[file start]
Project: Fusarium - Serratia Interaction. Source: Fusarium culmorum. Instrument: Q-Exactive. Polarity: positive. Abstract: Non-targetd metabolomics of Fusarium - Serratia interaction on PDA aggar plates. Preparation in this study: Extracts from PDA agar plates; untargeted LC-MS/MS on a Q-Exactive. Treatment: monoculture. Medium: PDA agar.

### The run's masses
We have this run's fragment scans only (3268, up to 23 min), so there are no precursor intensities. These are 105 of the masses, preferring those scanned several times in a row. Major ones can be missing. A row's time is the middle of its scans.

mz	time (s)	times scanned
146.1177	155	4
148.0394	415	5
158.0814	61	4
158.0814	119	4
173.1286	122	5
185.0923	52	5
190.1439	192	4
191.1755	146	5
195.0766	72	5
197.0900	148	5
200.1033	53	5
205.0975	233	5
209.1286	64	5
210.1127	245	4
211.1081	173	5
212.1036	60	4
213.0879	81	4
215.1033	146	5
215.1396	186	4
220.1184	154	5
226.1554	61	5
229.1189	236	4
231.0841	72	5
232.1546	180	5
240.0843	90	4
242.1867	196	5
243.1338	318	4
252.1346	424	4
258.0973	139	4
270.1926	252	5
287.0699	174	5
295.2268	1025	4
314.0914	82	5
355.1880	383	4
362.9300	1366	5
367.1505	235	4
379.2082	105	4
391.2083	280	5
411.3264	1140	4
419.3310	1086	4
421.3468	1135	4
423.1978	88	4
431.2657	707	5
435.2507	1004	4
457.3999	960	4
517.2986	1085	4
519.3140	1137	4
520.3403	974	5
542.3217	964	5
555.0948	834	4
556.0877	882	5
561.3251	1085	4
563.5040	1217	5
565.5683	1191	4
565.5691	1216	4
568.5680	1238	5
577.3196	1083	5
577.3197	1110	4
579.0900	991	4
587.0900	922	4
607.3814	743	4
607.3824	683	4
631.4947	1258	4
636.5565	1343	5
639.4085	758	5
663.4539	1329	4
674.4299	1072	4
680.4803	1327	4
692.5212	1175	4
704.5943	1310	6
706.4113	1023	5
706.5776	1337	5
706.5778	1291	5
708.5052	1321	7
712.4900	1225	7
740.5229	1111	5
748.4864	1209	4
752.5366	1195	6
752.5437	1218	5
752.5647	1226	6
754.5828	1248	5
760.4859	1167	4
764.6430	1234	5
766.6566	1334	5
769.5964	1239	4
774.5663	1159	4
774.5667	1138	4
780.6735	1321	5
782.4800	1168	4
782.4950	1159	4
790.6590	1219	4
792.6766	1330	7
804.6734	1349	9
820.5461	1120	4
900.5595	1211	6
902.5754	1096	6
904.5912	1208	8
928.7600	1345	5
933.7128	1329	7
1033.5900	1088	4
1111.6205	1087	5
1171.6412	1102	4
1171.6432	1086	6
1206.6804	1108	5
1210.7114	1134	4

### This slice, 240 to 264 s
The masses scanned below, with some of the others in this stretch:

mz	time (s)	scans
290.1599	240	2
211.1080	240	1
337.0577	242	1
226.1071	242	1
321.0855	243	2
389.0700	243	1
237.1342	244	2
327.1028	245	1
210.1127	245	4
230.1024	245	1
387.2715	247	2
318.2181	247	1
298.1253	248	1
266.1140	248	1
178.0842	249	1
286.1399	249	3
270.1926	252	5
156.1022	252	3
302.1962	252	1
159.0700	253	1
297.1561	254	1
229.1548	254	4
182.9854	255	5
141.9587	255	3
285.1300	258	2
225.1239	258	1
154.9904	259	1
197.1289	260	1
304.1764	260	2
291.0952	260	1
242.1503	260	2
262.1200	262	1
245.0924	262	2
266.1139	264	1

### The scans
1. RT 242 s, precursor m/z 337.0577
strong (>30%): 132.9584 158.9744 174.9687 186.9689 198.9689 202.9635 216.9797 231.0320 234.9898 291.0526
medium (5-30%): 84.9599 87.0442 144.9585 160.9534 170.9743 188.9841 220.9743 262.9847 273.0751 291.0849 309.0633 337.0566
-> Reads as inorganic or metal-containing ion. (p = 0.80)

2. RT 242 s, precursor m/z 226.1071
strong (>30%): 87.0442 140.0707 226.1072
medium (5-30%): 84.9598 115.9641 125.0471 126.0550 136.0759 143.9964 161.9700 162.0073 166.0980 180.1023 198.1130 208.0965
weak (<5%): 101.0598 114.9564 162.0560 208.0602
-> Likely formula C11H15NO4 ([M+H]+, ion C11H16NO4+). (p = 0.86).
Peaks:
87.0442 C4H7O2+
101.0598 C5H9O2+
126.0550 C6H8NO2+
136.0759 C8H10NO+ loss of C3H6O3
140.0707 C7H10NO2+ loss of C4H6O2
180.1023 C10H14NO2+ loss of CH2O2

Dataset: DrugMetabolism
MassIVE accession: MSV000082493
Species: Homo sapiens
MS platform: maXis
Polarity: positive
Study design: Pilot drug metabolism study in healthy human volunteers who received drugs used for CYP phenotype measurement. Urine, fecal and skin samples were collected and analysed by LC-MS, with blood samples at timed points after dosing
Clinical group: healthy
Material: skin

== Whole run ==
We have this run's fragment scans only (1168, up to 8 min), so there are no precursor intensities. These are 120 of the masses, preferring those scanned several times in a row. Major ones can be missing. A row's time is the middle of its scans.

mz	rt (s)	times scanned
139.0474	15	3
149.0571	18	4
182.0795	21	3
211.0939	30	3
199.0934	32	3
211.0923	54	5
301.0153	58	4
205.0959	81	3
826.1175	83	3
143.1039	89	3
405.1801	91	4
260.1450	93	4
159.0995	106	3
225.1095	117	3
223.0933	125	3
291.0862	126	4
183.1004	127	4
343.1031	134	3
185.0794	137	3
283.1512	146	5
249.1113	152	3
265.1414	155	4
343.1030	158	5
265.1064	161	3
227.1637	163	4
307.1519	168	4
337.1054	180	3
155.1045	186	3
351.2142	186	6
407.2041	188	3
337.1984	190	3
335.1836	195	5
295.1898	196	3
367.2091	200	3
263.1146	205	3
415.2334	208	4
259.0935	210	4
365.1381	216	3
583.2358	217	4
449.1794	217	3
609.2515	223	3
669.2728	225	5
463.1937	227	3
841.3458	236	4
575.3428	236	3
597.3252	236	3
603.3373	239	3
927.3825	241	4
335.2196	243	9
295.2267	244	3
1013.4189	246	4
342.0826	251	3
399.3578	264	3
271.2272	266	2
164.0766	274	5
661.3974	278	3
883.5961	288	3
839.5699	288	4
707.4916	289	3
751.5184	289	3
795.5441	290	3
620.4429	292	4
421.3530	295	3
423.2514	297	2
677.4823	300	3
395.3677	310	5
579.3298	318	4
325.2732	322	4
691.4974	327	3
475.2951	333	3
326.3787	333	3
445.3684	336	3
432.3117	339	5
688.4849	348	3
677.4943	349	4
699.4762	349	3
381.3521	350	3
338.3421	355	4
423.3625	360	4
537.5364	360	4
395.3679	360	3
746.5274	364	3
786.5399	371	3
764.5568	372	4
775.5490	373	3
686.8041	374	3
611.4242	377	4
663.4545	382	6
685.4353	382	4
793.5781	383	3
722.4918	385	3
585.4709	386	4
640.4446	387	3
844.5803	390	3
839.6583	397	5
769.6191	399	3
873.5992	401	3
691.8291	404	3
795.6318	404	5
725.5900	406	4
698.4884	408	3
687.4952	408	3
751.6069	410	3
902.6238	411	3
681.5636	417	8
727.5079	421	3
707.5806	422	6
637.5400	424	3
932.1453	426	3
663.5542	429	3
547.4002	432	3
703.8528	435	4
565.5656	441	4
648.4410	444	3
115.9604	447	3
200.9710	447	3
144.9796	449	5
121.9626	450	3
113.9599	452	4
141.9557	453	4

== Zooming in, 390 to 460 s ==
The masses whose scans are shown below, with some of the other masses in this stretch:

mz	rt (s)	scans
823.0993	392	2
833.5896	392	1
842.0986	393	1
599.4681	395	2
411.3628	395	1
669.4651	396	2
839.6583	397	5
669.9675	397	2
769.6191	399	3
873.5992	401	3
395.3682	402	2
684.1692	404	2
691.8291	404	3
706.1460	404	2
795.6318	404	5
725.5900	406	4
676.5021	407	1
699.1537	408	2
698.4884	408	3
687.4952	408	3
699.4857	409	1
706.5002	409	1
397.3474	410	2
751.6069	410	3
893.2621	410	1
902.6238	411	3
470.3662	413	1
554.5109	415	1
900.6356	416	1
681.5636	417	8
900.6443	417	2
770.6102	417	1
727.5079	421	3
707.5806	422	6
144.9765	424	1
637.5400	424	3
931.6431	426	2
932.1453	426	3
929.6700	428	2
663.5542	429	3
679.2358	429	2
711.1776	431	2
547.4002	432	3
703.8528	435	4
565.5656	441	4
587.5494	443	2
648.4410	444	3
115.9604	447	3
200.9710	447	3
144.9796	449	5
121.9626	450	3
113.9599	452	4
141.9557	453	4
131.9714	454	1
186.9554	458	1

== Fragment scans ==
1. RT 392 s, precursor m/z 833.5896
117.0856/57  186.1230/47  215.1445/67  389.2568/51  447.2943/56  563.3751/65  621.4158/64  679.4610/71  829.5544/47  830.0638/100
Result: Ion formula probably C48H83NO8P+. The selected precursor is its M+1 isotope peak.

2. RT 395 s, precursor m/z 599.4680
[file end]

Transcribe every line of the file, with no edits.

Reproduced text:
Project: Fusarium - Serratia Interaction. Source: Fusarium culmorum. Instrument: Q-Exactive. Polarity: positive. Abstract: Non-targetd metabolomics of Fusarium - Serratia interaction on PDA aggar plates. Preparation in this study: Extracts from PDA agar plates; untargeted LC-MS/MS on a Q-Exactive. Treatment: monoculture. Medium: PDA agar.

### The run's masses
We have this run's fragment scans only (3268, up to 23 min), so there are no precursor intensities. These are 105 of the masses, preferring those scanned several times in a row. Major ones can be missing. A row's time is the middle of its scans.

mz	time (s)	times scanned
146.1177	155	4
148.0394	415	5
158.0814	61	4
158.0814	119	4
173.1286	122	5
185.0923	52	5
190.1439	192	4
191.1755	146	5
195.0766	72	5
197.0900	148	5
200.1033	53	5
205.0975	233	5
209.1286	64	5
210.1127	245	4
211.1081	173	5
212.1036	60	4
213.0879	81	4
215.1033	146	5
215.1396	186	4
220.1184	154	5
226.1554	61	5
229.1189	236	4
231.0841	72	5
232.1546	180	5
240.0843	90	4
242.1867	196	5
243.1338	318	4
252.1346	424	4
258.0973	139	4
270.1926	252	5
287.0699	174	5
295.2268	1025	4
314.0914	82	5
355.1880	383	4
362.9300	1366	5
367.1505	235	4
379.2082	105	4
391.2083	280	5
411.3264	1140	4
419.3310	1086	4
421.3468	1135	4
423.1978	88	4
431.2657	707	5
435.2507	1004	4
457.3999	960	4
517.2986	1085	4
519.3140	1137	4
520.3403	974	5
542.3217	964	5
555.0948	834	4
556.0877	882	5
561.3251	1085	4
563.5040	1217	5
565.5683	1191	4
565.5691	1216	4
568.5680	1238	5
577.3196	1083	5
577.3197	1110	4
579.0900	991	4
587.0900	922	4
607.3814	743	4
607.3824	683	4
631.4947	1258	4
636.5565	1343	5
639.4085	758	5
663.4539	1329	4
674.4299	1072	4
680.4803	1327	4
692.5212	1175	4
704.5943	1310	6
706.4113	1023	5
706.5776	1337	5
706.5778	1291	5
708.5052	1321	7
712.4900	1225	7
740.5229	1111	5
748.4864	1209	4
752.5366	1195	6
752.5437	1218	5
752.5647	1226	6
754.5828	1248	5
760.4859	1167	4
764.6430	1234	5
766.6566	1334	5
769.5964	1239	4
774.5663	1159	4
774.5667	1138	4
780.6735	1321	5
782.4800	1168	4
782.4950	1159	4
790.6590	1219	4
792.6766	1330	7
804.6734	1349	9
820.5461	1120	4
900.5595	1211	6
902.5754	1096	6
904.5912	1208	8
928.7600	1345	5
933.7128	1329	7
1033.5900	1088	4
1111.6205	1087	5
1171.6412	1102	4
1171.6432	1086	6
1206.6804	1108	5
1210.7114	1134	4

### This slice, 240 to 264 s
The masses scanned below, with some of the others in this stretch:

mz	time (s)	scans
290.1599	240	2
211.1080	240	1
337.0577	242	1
226.1071	242	1
321.0855	243	2
389.0700	243	1
237.1342	244	2
327.1028	245	1
210.1127	245	4
230.1024	245	1
387.2715	247	2
318.2181	247	1
298.1253	248	1
266.1140	248	1
178.0842	249	1
286.1399	249	3
270.1926	252	5
156.1022	252	3
302.1962	252	1
159.0700	253	1
297.1561	254	1
229.1548	254	4
182.9854	255	5
141.9587	255	3
285.1300	258	2
225.1239	258	1
154.9904	259	1
197.1289	260	1
304.1764	260	2
291.0952	260	1
242.1503	260	2
262.1200	262	1
245.0924	262	2
266.1139	264	1

### The scans
1. RT 242 s, precursor m/z 337.0577
strong (>30%): 132.9584 158.9744 174.9687 186.9689 198.9689 202.9635 216.9797 231.0320 234.9898 291.0526
medium (5-30%): 84.9599 87.0442 144.9585 160.9534 170.9743 188.9841 220.9743 262.9847 273.0751 291.0849 309.0633 337.0566
-> Reads as inorganic or metal-containing ion. (p = 0.80)

2. RT 242 s, precursor m/z 226.1071
strong (>30%): 87.0442 140.0707 226.1072
medium (5-30%): 84.9598 115.9641 125.0471 126.0550 136.0759 143.9964 161.9700 162.0073 166.0980 180.1023 198.1130 208.0965
weak (<5%): 101.0598 114.9564 162.0560 208.0602
-> Likely formula C11H15NO4 ([M+H]+, ion C11H16NO4+). (p = 0.86).
Peaks:
87.0442 C4H7O2+
101.0598 C5H9O2+
126.0550 C6H8NO2+
136.0759 C8H10NO+ loss of C3H6O3
140.0707 C7H10NO2+ loss of C4H6O2
180.1023 C10H14NO2+ loss of CH2O2

Dataset: DrugMetabolism
MassIVE accession: MSV000082493
Species: Homo sapiens
MS platform: maXis
Polarity: positive
Study design: Pilot drug metabolism study in healthy human volunteers who received drugs used for CYP phenotype measurement. Urine, fecal and skin samples were collected and analysed by LC-MS, with blood samples at timed points after dosing
Clinical group: healthy
Material: skin

== Whole run ==
We have this run's fragment scans only (1168, up to 8 min), so there are no precursor intensities. These are 120 of the masses, preferring those scanned several times in a row. Major ones can be missing. A row's time is the middle of its scans.

mz	rt (s)	times scanned
139.0474	15	3
149.0571	18	4
182.0795	21	3
211.0939	30	3
199.0934	32	3
211.0923	54	5
301.0153	58	4
205.0959	81	3
826.1175	83	3
143.1039	89	3
405.1801	91	4
260.1450	93	4
159.0995	106	3
225.1095	117	3
223.0933	125	3
291.0862	126	4
183.1004	127	4
343.1031	134	3
185.0794	137	3
283.1512	146	5
249.1113	152	3
265.1414	155	4
343.1030	158	5
265.1064	161	3
227.1637	163	4
307.1519	168	4
337.1054	180	3
155.1045	186	3
351.2142	186	6
407.2041	188	3
337.1984	190	3
335.1836	195	5
295.1898	196	3
367.2091	200	3
263.1146	205	3
415.2334	208	4
259.0935	210	4
365.1381	216	3
583.2358	217	4
449.1794	217	3
609.2515	223	3
669.2728	225	5
463.1937	227	3
841.3458	236	4
575.3428	236	3
597.3252	236	3
603.3373	239	3
927.3825	241	4
335.2196	243	9
295.2267	244	3
1013.4189	246	4
342.0826	251	3
399.3578	264	3
271.2272	266	2
164.0766	274	5
661.3974	278	3
883.5961	288	3
839.5699	288	4
707.4916	289	3
751.5184	289	3
795.5441	290	3
620.4429	292	4
421.3530	295	3
423.2514	297	2
677.4823	300	3
395.3677	310	5
579.3298	318	4
325.2732	322	4
691.4974	327	3
475.2951	333	3
326.3787	333	3
445.3684	336	3
432.3117	339	5
688.4849	348	3
677.4943	349	4
699.4762	349	3
381.3521	350	3
338.3421	355	4
423.3625	360	4
537.5364	360	4
395.3679	360	3
746.5274	364	3
786.5399	371	3
764.5568	372	4
775.5490	373	3
686.8041	374	3
611.4242	377	4
663.4545	382	6
685.4353	382	4
793.5781	383	3
722.4918	385	3
585.4709	386	4
640.4446	387	3
844.5803	390	3
839.6583	397	5
769.6191	399	3
873.5992	401	3
691.8291	404	3
795.6318	404	5
725.5900	406	4
698.4884	408	3
687.4952	408	3
751.6069	410	3
902.6238	411	3
681.5636	417	8
727.5079	421	3
707.5806	422	6
637.5400	424	3
932.1453	426	3
663.5542	429	3
547.4002	432	3
703.8528	435	4
565.5656	441	4
648.4410	444	3
115.9604	447	3
200.9710	447	3
144.9796	449	5
121.9626	450	3
113.9599	452	4
141.9557	453	4

== Zooming in, 390 to 460 s ==
The masses whose scans are shown below, with some of the other masses in this stretch:

mz	rt (s)	scans
823.0993	392	2
833.5896	392	1
842.0986	393	1
599.4681	395	2
411.3628	395	1
669.4651	396	2
839.6583	397	5
669.9675	397	2
769.6191	399	3
873.5992	401	3
395.3682	402	2
684.1692	404	2
691.8291	404	3
706.1460	404	2
795.6318	404	5
725.5900	406	4
676.5021	407	1
699.1537	408	2
698.4884	408	3
687.4952	408	3
699.4857	409	1
706.5002	409	1
397.3474	410	2
751.6069	410	3
893.2621	410	1
902.6238	411	3
470.3662	413	1
554.5109	415	1
900.6356	416	1
681.5636	417	8
900.6443	417	2
770.6102	417	1
727.5079	421	3
707.5806	422	6
144.9765	424	1
637.5400	424	3
931.6431	426	2
932.1453	426	3
929.6700	428	2
663.5542	429	3
679.2358	429	2
711.1776	431	2
547.4002	432	3
703.8528	435	4
565.5656	441	4
587.5494	443	2
648.4410	444	3
115.9604	447	3
200.9710	447	3
144.9796	449	5
121.9626	450	3
113.9599	452	4
141.9557	453	4
131.9714	454	1
186.9554	458	1

== Fragment scans ==
1. RT 392 s, precursor m/z 833.5896
117.0856/57  186.1230/47  215.1445/67  389.2568/51  447.2943/56  563.3751/65  621.4158/64  679.4610/71  829.5544/47  830.0638/100
Result: Ion formula probably C48H83NO8P+. The selected precursor is its M+1 isotope peak.

2. RT 395 s, precursor m/z 599.4680